Regular, long term exposure to loud noises slowly but surely damages those all important hairs of the inner ear, eventually reducing their ability to transmit signals to the brain properly. And once damaged beyond a certain degree, these cells will never properly regenerate.

Protecting your hearing, therefore, is a lifelong undertaking. Unlike with decisions such as weight loss or fitness goals, you can't simply decide one day to restore your hearing through some change in lifestyle; you have to protect it each and every day.

Understanding Decibels And Damage

Most experts concerned with aural health agree that noise levels of 75 decibels or below can be continuously endured by the human ear without any risk for either acute or chronic hearing damage. According to the Occupational Safety and Health Administration (or OSHA), noise levels as high as 85 decibels are safe for the duration of an eight hour work day. Any noise levels above this merit the use of protective hearing gear, as damage becomes increasingly likely as sound levels rise past this threshold.

As many people lack clear frame of reference of decibel levels, a few examples can help to create an understanding. A typical conversational speaking volume approximates 65 decibels at two to three feet of distance. An idling piece of industrial equipment (such as a large tractor or bulldozer) or an active lawnmower can operate at around 90 decibels. A jet aircraft at a few hundred yards can create more than 100 decibels. A nearby peal of thunder may reach 120 decibels, while the crack of a firearm can surpass 150 decibels with ease, which is the sound level at which an eardrum can be perforated or even ruptured by the force of the sound wave.

Thus it is that people who work in construction, a factory, on the tarmac of an airport or the deck of an aircraft carrier, or anyone else who is around sounds both consistently noisy and/or occasionally overwhelming simply must wear ear protection. The expression deafeningly loud is not mere hyperbole, after all.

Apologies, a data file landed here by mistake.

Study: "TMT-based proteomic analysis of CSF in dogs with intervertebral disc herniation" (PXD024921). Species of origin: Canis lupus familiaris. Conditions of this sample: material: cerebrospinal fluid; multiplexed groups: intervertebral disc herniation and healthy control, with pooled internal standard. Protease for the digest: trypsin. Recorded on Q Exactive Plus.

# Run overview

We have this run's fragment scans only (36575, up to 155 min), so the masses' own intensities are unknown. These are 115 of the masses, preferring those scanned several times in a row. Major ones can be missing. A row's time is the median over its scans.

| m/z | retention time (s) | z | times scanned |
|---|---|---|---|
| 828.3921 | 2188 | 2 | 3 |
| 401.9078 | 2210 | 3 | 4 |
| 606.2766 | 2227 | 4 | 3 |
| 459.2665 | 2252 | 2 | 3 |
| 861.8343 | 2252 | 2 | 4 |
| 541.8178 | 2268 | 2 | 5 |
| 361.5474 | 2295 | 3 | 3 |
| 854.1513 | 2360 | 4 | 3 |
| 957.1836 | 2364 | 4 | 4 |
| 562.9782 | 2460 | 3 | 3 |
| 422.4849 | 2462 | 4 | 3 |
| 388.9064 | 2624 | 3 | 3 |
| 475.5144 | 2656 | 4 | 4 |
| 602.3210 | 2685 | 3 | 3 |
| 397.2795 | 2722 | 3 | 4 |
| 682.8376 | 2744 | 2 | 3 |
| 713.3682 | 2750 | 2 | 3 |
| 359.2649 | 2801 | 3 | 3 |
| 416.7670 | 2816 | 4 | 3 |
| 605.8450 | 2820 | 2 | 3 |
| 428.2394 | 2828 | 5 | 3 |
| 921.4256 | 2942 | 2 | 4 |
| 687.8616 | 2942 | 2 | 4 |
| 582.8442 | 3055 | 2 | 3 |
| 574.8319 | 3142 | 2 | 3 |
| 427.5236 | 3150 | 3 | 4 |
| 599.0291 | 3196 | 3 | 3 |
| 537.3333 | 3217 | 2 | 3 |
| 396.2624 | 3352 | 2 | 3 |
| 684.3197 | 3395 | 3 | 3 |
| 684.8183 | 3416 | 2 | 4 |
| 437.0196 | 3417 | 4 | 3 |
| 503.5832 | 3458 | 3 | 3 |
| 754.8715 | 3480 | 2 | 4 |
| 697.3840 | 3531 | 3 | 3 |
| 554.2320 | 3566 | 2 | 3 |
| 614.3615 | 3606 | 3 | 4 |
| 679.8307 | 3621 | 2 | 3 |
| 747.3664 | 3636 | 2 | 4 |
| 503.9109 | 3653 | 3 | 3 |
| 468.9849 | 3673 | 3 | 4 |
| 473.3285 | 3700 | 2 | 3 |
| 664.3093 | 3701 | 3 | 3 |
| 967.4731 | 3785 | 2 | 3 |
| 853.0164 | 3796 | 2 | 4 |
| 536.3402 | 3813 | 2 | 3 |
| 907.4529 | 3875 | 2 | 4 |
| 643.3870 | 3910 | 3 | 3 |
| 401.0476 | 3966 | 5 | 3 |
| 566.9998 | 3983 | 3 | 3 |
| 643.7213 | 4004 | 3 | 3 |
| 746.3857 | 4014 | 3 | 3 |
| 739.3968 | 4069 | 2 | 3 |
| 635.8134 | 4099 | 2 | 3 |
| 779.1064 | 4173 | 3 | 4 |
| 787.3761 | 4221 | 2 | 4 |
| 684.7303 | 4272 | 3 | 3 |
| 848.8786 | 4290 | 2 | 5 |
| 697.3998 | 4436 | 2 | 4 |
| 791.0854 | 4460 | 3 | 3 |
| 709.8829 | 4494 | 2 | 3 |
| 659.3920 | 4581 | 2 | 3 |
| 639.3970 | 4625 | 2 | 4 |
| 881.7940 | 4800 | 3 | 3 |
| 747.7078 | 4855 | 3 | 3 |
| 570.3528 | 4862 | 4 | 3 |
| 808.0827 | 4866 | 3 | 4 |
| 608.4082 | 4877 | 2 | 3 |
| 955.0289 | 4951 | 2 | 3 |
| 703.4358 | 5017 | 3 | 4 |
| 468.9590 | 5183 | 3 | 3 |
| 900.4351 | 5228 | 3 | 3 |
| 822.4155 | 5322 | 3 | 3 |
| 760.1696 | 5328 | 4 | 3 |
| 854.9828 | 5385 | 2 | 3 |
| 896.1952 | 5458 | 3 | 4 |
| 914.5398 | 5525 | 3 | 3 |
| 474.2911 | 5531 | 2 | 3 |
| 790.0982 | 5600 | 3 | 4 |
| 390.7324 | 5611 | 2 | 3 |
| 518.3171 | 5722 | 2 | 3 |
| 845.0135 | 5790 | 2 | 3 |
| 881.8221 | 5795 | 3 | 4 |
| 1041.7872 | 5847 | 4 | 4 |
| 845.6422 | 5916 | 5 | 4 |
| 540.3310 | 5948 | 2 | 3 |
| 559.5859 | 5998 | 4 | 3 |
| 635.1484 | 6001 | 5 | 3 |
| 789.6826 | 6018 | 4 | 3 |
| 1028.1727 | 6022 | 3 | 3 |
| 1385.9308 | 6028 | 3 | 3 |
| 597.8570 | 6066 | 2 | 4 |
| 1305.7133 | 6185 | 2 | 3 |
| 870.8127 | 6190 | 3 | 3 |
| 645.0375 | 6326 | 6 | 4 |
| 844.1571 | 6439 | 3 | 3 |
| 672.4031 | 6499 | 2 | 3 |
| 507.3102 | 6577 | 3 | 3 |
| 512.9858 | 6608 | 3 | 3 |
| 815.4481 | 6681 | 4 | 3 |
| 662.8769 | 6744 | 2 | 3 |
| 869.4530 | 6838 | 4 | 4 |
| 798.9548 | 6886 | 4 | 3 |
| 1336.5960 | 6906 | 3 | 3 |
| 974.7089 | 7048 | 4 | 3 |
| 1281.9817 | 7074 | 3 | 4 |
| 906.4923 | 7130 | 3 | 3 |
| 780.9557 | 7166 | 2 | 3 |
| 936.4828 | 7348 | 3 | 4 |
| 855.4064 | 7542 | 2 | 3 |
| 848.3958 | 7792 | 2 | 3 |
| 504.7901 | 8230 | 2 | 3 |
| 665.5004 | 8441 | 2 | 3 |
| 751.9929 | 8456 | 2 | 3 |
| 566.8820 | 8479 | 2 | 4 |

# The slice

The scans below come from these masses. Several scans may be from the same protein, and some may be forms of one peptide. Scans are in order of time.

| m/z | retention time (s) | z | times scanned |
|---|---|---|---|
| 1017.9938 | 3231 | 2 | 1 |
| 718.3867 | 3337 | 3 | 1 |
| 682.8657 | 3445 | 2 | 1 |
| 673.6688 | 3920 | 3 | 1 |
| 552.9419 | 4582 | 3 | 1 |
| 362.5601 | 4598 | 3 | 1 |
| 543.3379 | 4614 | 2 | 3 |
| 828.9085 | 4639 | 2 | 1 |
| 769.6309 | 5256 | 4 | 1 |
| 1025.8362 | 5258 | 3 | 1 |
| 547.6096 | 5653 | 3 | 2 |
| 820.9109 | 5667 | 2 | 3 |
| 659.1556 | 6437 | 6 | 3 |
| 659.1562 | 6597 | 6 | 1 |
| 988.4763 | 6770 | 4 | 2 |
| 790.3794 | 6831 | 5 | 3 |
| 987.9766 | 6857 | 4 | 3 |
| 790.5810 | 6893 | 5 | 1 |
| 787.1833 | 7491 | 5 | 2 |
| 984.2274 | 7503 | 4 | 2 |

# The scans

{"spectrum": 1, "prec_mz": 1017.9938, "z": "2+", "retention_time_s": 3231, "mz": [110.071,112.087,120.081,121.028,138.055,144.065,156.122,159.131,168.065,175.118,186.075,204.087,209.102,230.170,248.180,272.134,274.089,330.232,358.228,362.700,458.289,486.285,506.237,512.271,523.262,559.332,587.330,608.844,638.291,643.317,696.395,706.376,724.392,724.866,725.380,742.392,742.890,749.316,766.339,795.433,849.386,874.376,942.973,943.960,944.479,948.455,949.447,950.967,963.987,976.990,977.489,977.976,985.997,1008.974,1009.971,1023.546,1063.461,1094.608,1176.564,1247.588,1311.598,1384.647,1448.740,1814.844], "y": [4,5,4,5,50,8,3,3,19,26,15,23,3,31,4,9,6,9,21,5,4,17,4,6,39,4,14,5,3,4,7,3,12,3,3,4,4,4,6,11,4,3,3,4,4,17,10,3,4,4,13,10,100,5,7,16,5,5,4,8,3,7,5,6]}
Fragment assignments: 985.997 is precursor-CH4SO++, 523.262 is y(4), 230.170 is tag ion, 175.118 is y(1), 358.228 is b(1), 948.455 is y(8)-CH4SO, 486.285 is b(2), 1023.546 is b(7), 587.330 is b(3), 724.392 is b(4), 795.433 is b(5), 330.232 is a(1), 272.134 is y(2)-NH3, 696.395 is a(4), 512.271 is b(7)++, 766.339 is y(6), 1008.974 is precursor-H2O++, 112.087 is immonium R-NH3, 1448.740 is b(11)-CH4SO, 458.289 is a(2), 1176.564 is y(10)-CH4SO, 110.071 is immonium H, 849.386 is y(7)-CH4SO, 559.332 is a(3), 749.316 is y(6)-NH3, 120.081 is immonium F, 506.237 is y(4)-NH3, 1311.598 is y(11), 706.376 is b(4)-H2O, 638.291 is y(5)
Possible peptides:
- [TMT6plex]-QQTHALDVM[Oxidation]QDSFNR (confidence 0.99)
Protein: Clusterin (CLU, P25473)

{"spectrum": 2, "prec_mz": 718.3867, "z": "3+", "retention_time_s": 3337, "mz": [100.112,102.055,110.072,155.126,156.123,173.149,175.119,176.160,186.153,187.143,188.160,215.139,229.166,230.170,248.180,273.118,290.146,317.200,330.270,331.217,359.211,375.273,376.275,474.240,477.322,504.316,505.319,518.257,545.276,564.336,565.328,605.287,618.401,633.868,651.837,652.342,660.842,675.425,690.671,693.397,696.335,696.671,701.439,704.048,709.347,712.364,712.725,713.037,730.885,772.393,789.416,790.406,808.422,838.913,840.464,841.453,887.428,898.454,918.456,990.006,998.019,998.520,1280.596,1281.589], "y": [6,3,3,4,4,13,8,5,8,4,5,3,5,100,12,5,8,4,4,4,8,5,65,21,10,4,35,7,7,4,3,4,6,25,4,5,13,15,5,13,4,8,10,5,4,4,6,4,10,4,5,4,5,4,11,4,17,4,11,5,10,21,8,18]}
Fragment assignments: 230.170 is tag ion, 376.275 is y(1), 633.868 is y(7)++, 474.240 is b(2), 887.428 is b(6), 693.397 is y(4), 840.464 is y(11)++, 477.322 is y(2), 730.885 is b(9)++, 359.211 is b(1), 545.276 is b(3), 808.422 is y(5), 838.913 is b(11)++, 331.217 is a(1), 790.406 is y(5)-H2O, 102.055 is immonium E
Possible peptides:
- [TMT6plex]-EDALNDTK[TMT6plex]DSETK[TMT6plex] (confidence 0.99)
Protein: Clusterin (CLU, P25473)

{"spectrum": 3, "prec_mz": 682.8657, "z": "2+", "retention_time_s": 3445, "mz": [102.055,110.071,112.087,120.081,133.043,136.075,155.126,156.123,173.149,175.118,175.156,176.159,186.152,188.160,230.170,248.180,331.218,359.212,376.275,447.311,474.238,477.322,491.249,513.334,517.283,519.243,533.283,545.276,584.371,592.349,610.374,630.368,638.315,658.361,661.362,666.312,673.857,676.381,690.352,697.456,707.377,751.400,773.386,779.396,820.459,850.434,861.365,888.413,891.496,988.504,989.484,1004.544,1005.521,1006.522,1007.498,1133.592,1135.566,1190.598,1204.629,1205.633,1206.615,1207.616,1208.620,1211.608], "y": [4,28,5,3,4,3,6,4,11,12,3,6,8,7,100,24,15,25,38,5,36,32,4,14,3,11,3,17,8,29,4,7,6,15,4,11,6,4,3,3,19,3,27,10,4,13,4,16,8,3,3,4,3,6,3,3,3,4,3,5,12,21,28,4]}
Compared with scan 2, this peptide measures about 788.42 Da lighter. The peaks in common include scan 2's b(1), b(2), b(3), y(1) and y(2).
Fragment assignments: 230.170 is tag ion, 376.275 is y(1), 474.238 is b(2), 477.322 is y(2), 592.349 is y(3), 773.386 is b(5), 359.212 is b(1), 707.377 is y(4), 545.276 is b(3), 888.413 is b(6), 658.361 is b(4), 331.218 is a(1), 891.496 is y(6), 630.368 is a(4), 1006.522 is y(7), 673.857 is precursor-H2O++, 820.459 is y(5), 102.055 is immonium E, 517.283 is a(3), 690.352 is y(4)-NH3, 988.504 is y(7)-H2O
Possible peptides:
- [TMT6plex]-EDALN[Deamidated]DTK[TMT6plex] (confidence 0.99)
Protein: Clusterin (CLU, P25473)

Choosing The Right Safety Earmuffs For You

There are some situations in which you want maximum hearing protection, and that's that. You don't stand on the line at a shooting range in order to have a chat, for example. Shooting noisy firearms calls for maximum noise reduction, so opt for safety earmuffs rated at a 30 decibel reduction or higher. This can bring the perceived crack of even louder rifles down to tolerable levels.

In these cases, you need earmuffs that reject much of the sound around you, but doesn't totally curtail hearing.

On the other hand, there are times when communication is imperative for productivity and/or safety, as when working on a busy construction site or at a logistically complex airport. In these cases, you need earmuffs that reject much of the sound around you, but doesn't totally curtail hearing. There are safety earmuffs available that can "compress" loud, sharp sounds down to safe and tolerable levels and which can actually amplify those quieter noises that you want to hear, such as the words of a colleague.

If you work in an environment where you will be wearing safety earmuffs for most of the day, you owe it to yourself to invest in a top quality piece of hardware. This can mean spending several hundred dollars on your safety earmuffs, but the comfort these units afford, both in terms of physical and aural comfort, is well worth the cost. And the long term preservation of your hearing you will get from good safety earmuffs is absolutely priceless.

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Melissa Harr
Last updated on March 28, 2019 by Melissa Harr

Melissa Harr is a language-obsessed writer from Chicagoland who holds both a bachelor of arts and master of arts in English. Although she began as a TEFL teacher, earning several teaching certificates and working in both Russia and Vietnam, she moved into freelance writing to satisfy her passion for the written word. She has published full-length courses and books in the realm of arts & crafts and DIY; in fact, most of her non-working time is spent knitting, cleaning, or committing acts of home improvement. Along with an extensive knowledge of tools, home goods, and crafts and organizational supplies, she has ample experience (okay, an obsession) with travel gear, luggage, and the electronics that make modern life more convenient.